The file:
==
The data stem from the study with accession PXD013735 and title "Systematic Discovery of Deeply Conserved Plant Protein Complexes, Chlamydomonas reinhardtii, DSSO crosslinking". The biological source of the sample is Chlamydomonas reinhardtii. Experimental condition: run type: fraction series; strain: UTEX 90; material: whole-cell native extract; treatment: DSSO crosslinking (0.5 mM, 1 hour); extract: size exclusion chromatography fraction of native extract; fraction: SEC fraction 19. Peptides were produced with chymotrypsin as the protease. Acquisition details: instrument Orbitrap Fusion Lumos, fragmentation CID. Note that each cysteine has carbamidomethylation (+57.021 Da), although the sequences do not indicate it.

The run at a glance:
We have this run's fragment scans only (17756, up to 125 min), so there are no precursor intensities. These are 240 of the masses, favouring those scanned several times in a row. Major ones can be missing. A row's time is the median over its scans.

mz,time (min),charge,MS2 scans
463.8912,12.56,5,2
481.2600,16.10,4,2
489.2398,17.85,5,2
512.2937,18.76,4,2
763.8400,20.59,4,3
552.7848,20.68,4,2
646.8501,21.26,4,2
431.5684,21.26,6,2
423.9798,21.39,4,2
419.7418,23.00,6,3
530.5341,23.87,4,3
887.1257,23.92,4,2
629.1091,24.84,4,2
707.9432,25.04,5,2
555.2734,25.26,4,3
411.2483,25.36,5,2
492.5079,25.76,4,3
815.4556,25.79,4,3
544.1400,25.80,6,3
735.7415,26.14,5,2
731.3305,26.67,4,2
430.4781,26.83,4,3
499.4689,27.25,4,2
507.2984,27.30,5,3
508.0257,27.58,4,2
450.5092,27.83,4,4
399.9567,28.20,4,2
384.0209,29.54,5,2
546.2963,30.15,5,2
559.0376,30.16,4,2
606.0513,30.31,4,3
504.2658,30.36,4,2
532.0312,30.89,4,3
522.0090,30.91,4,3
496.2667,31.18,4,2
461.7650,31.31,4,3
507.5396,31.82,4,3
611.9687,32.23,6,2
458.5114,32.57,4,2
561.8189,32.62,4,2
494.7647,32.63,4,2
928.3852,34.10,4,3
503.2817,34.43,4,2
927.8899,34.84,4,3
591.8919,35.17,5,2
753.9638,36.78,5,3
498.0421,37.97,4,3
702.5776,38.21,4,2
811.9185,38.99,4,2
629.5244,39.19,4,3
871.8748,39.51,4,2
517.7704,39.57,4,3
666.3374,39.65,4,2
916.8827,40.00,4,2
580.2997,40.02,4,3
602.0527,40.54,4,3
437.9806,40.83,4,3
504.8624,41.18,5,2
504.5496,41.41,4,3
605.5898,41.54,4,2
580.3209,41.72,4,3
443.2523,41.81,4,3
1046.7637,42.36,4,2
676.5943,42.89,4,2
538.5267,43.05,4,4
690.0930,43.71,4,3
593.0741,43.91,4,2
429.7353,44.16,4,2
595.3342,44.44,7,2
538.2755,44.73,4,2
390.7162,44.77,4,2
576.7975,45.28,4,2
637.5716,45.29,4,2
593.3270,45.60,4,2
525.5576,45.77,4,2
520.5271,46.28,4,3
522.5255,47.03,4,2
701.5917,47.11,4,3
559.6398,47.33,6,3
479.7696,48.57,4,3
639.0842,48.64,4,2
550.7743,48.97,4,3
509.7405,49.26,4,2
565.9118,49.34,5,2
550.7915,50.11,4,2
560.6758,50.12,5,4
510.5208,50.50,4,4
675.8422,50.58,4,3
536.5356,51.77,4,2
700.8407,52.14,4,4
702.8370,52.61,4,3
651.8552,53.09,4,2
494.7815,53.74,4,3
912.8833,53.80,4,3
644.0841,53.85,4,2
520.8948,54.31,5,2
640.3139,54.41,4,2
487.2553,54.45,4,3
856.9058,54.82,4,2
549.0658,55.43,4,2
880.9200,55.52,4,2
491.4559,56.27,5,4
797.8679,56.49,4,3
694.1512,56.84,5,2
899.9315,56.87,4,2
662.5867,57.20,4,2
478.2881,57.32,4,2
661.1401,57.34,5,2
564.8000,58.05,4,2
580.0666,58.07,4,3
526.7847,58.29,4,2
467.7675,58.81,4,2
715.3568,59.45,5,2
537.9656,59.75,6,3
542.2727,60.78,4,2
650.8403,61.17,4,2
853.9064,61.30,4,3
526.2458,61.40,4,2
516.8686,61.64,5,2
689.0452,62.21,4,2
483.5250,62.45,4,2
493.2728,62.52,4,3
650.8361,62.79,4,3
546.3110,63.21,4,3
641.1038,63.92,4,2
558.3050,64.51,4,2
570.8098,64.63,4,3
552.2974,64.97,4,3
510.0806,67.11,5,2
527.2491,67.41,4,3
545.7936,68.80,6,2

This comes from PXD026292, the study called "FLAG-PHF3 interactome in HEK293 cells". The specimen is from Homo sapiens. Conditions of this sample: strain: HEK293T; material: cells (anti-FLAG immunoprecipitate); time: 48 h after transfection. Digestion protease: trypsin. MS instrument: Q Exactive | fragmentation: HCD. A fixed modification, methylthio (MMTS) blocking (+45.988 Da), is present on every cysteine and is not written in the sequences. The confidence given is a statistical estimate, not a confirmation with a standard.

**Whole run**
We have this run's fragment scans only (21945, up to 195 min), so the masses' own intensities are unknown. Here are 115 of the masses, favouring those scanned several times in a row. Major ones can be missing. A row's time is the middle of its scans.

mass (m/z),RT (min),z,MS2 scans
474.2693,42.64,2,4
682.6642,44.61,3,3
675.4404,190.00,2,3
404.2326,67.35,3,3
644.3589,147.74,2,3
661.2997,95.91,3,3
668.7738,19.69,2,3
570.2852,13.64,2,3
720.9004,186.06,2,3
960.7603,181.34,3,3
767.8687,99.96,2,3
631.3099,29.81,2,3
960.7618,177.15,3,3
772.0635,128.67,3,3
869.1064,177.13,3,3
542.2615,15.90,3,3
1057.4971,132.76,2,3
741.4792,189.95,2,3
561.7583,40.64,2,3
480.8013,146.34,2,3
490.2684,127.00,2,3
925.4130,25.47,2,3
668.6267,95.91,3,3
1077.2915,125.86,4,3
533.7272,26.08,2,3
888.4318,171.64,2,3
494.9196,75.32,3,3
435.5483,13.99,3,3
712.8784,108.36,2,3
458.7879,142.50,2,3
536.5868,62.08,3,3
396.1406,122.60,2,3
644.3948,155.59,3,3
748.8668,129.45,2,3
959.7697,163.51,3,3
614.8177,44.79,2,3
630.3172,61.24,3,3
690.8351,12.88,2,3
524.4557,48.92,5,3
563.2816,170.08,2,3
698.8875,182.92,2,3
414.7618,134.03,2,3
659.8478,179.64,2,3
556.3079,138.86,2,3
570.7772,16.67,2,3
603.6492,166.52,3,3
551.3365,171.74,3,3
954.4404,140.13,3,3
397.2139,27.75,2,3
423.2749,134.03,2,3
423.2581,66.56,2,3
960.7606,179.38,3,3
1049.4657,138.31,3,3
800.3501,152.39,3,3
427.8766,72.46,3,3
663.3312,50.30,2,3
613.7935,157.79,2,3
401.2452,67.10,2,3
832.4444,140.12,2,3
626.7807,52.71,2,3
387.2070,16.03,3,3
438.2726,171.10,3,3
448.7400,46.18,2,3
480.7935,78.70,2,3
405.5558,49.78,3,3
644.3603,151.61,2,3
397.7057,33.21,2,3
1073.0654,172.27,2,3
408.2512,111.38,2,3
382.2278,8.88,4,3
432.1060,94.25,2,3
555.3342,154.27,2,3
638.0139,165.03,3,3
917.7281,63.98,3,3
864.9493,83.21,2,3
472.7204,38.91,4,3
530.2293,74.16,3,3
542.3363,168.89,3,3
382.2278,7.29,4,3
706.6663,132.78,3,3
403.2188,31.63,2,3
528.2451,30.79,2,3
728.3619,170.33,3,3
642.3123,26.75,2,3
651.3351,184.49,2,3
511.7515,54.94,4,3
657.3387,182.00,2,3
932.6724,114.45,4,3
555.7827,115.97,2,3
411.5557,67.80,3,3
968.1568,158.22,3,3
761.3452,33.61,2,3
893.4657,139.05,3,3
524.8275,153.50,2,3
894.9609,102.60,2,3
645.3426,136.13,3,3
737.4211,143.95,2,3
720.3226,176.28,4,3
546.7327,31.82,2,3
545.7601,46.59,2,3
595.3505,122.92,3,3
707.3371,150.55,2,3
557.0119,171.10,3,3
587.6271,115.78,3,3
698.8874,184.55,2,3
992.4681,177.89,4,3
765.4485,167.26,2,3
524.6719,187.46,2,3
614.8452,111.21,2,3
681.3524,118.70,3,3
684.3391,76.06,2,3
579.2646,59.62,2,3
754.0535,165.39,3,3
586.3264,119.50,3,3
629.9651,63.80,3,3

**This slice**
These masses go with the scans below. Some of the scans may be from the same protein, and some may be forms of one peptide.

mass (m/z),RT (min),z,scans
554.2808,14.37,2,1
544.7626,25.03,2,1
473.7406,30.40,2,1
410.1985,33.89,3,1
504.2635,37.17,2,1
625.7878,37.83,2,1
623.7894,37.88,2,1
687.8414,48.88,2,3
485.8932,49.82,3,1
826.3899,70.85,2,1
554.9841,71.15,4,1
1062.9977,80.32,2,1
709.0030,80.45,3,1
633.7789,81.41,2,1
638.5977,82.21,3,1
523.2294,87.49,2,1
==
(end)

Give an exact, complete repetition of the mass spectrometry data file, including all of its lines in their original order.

The data stem from the study with accession PXD013735 and title "Systematic Discovery of Deeply Conserved Plant Protein Complexes, Chlamydomonas reinhardtii, DSSO crosslinking". The biological source of the sample is Chlamydomonas reinhardtii. Experimental condition: run type: fraction series; strain: UTEX 90; material: whole-cell native extract; treatment: DSSO crosslinking (0.5 mM, 1 hour); extract: size exclusion chromatography fraction of native extract; fraction: SEC fraction 19. Peptides were produced with chymotrypsin as the protease. Acquisition details: instrument Orbitrap Fusion Lumos, fragmentation CID. Note that each cysteine has carbamidomethylation (+57.021 Da), although the sequences do not indicate it.

The run at a glance:
We have this run's fragment scans only (17756, up to 125 min), so there are no precursor intensities. These are 240 of the masses, favouring those scanned several times in a row. Major ones can be missing. A row's time is the median over its scans.

mz,time (min),charge,MS2 scans
463.8912,12.56,5,2
481.2600,16.10,4,2
489.2398,17.85,5,2
512.2937,18.76,4,2
763.8400,20.59,4,3
552.7848,20.68,4,2
646.8501,21.26,4,2
431.5684,21.26,6,2
423.9798,21.39,4,2
419.7418,23.00,6,3
530.5341,23.87,4,3
887.1257,23.92,4,2
629.1091,24.84,4,2
707.9432,25.04,5,2
555.2734,25.26,4,3
411.2483,25.36,5,2
492.5079,25.76,4,3
815.4556,25.79,4,3
544.1400,25.80,6,3
735.7415,26.14,5,2
731.3305,26.67,4,2
430.4781,26.83,4,3
499.4689,27.25,4,2
507.2984,27.30,5,3
508.0257,27.58,4,2
450.5092,27.83,4,4
399.9567,28.20,4,2
384.0209,29.54,5,2
546.2963,30.15,5,2
559.0376,30.16,4,2
606.0513,30.31,4,3
504.2658,30.36,4,2
532.0312,30.89,4,3
522.0090,30.91,4,3
496.2667,31.18,4,2
461.7650,31.31,4,3
507.5396,31.82,4,3
611.9687,32.23,6,2
458.5114,32.57,4,2
561.8189,32.62,4,2
494.7647,32.63,4,2
928.3852,34.10,4,3
503.2817,34.43,4,2
927.8899,34.84,4,3
591.8919,35.17,5,2
753.9638,36.78,5,3
498.0421,37.97,4,3
702.5776,38.21,4,2
811.9185,38.99,4,2
629.5244,39.19,4,3
871.8748,39.51,4,2
517.7704,39.57,4,3
666.3374,39.65,4,2
916.8827,40.00,4,2
580.2997,40.02,4,3
602.0527,40.54,4,3
437.9806,40.83,4,3
504.8624,41.18,5,2
504.5496,41.41,4,3
605.5898,41.54,4,2
580.3209,41.72,4,3
443.2523,41.81,4,3
1046.7637,42.36,4,2
676.5943,42.89,4,2
538.5267,43.05,4,4
690.0930,43.71,4,3
593.0741,43.91,4,2
429.7353,44.16,4,2
595.3342,44.44,7,2
538.2755,44.73,4,2
390.7162,44.77,4,2
576.7975,45.28,4,2
637.5716,45.29,4,2
593.3270,45.60,4,2
525.5576,45.77,4,2
520.5271,46.28,4,3
522.5255,47.03,4,2
701.5917,47.11,4,3
559.6398,47.33,6,3
479.7696,48.57,4,3
639.0842,48.64,4,2
550.7743,48.97,4,3
509.7405,49.26,4,2
565.9118,49.34,5,2
550.7915,50.11,4,2
560.6758,50.12,5,4
510.5208,50.50,4,4
675.8422,50.58,4,3
536.5356,51.77,4,2
700.8407,52.14,4,4
702.8370,52.61,4,3
651.8552,53.09,4,2
494.7815,53.74,4,3
912.8833,53.80,4,3
644.0841,53.85,4,2
520.8948,54.31,5,2
640.3139,54.41,4,2
487.2553,54.45,4,3
856.9058,54.82,4,2
549.0658,55.43,4,2
880.9200,55.52,4,2
491.4559,56.27,5,4
797.8679,56.49,4,3
694.1512,56.84,5,2
899.9315,56.87,4,2
662.5867,57.20,4,2
478.2881,57.32,4,2
661.1401,57.34,5,2
564.8000,58.05,4,2
580.0666,58.07,4,3
526.7847,58.29,4,2
467.7675,58.81,4,2
715.3568,59.45,5,2
537.9656,59.75,6,3
542.2727,60.78,4,2
650.8403,61.17,4,2
853.9064,61.30,4,3
526.2458,61.40,4,2
516.8686,61.64,5,2
689.0452,62.21,4,2
483.5250,62.45,4,2
493.2728,62.52,4,3
650.8361,62.79,4,3
546.3110,63.21,4,3
641.1038,63.92,4,2
558.3050,64.51,4,2
570.8098,64.63,4,3
552.2974,64.97,4,3
510.0806,67.11,5,2
527.2491,67.41,4,3
545.7936,68.80,6,2

This comes from PXD026292, the study called "FLAG-PHF3 interactome in HEK293 cells". The specimen is from Homo sapiens. Conditions of this sample: strain: HEK293T; material: cells (anti-FLAG immunoprecipitate); time: 48 h after transfection. Digestion protease: trypsin. MS instrument: Q Exactive | fragmentation: HCD. A fixed modification, methylthio (MMTS) blocking (+45.988 Da), is present on every cysteine and is not written in the sequences. The confidence given is a statistical estimate, not a confirmation with a standard.

**Whole run**
We have this run's fragment scans only (21945, up to 195 min), so the masses' own intensities are unknown. Here are 115 of the masses, favouring those scanned several times in a row. Major ones can be missing. A row's time is the middle of its scans.

mass (m/z),RT (min),z,MS2 scans
474.2693,42.64,2,4
682.6642,44.61,3,3
675.4404,190.00,2,3
404.2326,67.35,3,3
644.3589,147.74,2,3
661.2997,95.91,3,3
668.7738,19.69,2,3
570.2852,13.64,2,3
720.9004,186.06,2,3
960.7603,181.34,3,3
767.8687,99.96,2,3
631.3099,29.81,2,3
960.7618,177.15,3,3
772.0635,128.67,3,3
869.1064,177.13,3,3
542.2615,15.90,3,3
1057.4971,132.76,2,3
741.4792,189.95,2,3
561.7583,40.64,2,3
480.8013,146.34,2,3
490.2684,127.00,2,3
925.4130,25.47,2,3
668.6267,95.91,3,3
1077.2915,125.86,4,3
533.7272,26.08,2,3
888.4318,171.64,2,3
494.9196,75.32,3,3
435.5483,13.99,3,3
712.8784,108.36,2,3
458.7879,142.50,2,3
536.5868,62.08,3,3
396.1406,122.60,2,3
644.3948,155.59,3,3
748.8668,129.45,2,3
959.7697,163.51,3,3
614.8177,44.79,2,3
630.3172,61.24,3,3
690.8351,12.88,2,3
524.4557,48.92,5,3
563.2816,170.08,2,3
698.8875,182.92,2,3
414.7618,134.03,2,3
659.8478,179.64,2,3
556.3079,138.86,2,3
570.7772,16.67,2,3
603.6492,166.52,3,3
551.3365,171.74,3,3
954.4404,140.13,3,3
397.2139,27.75,2,3
423.2749,134.03,2,3
423.2581,66.56,2,3
960.7606,179.38,3,3
1049.4657,138.31,3,3
800.3501,152.39,3,3
427.8766,72.46,3,3
663.3312,50.30,2,3
613.7935,157.79,2,3
401.2452,67.10,2,3
832.4444,140.12,2,3
626.7807,52.71,2,3
387.2070,16.03,3,3
438.2726,171.10,3,3
448.7400,46.18,2,3
480.7935,78.70,2,3
405.5558,49.78,3,3
644.3603,151.61,2,3
397.7057,33.21,2,3
1073.0654,172.27,2,3
408.2512,111.38,2,3
382.2278,8.88,4,3
432.1060,94.25,2,3
555.3342,154.27,2,3
638.0139,165.03,3,3
917.7281,63.98,3,3
864.9493,83.21,2,3
472.7204,38.91,4,3
530.2293,74.16,3,3
542.3363,168.89,3,3
382.2278,7.29,4,3
706.6663,132.78,3,3
403.2188,31.63,2,3
528.2451,30.79,2,3
728.3619,170.33,3,3
642.3123,26.75,2,3
651.3351,184.49,2,3
511.7515,54.94,4,3
657.3387,182.00,2,3
932.6724,114.45,4,3
555.7827,115.97,2,3
411.5557,67.80,3,3
968.1568,158.22,3,3
761.3452,33.61,2,3
893.4657,139.05,3,3
524.8275,153.50,2,3
894.9609,102.60,2,3
645.3426,136.13,3,3
737.4211,143.95,2,3
720.3226,176.28,4,3
546.7327,31.82,2,3
545.7601,46.59,2,3
595.3505,122.92,3,3
707.3371,150.55,2,3
557.0119,171.10,3,3
587.6271,115.78,3,3
698.8874,184.55,2,3
992.4681,177.89,4,3
765.4485,167.26,2,3
524.6719,187.46,2,3
614.8452,111.21,2,3
681.3524,118.70,3,3
684.3391,76.06,2,3
579.2646,59.62,2,3
754.0535,165.39,3,3
586.3264,119.50,3,3
629.9651,63.80,3,3

**This slice**
These masses go with the scans below. Some of the scans may be from the same protein, and some may be forms of one peptide.

mass (m/z),RT (min),z,scans
554.2808,14.37,2,1
544.7626,25.03,2,1
473.7406,30.40,2,1
410.1985,33.89,3,1
504.2635,37.17,2,1
625.7878,37.83,2,1
623.7894,37.88,2,1
687.8414,48.88,2,3
485.8932,49.82,3,1
826.3899,70.85,2,1
554.9841,71.15,4,1
1062.9977,80.32,2,1
709.0030,80.45,3,1
633.7789,81.41,2,1
638.5977,82.21,3,1
523.2294,87.49,2,1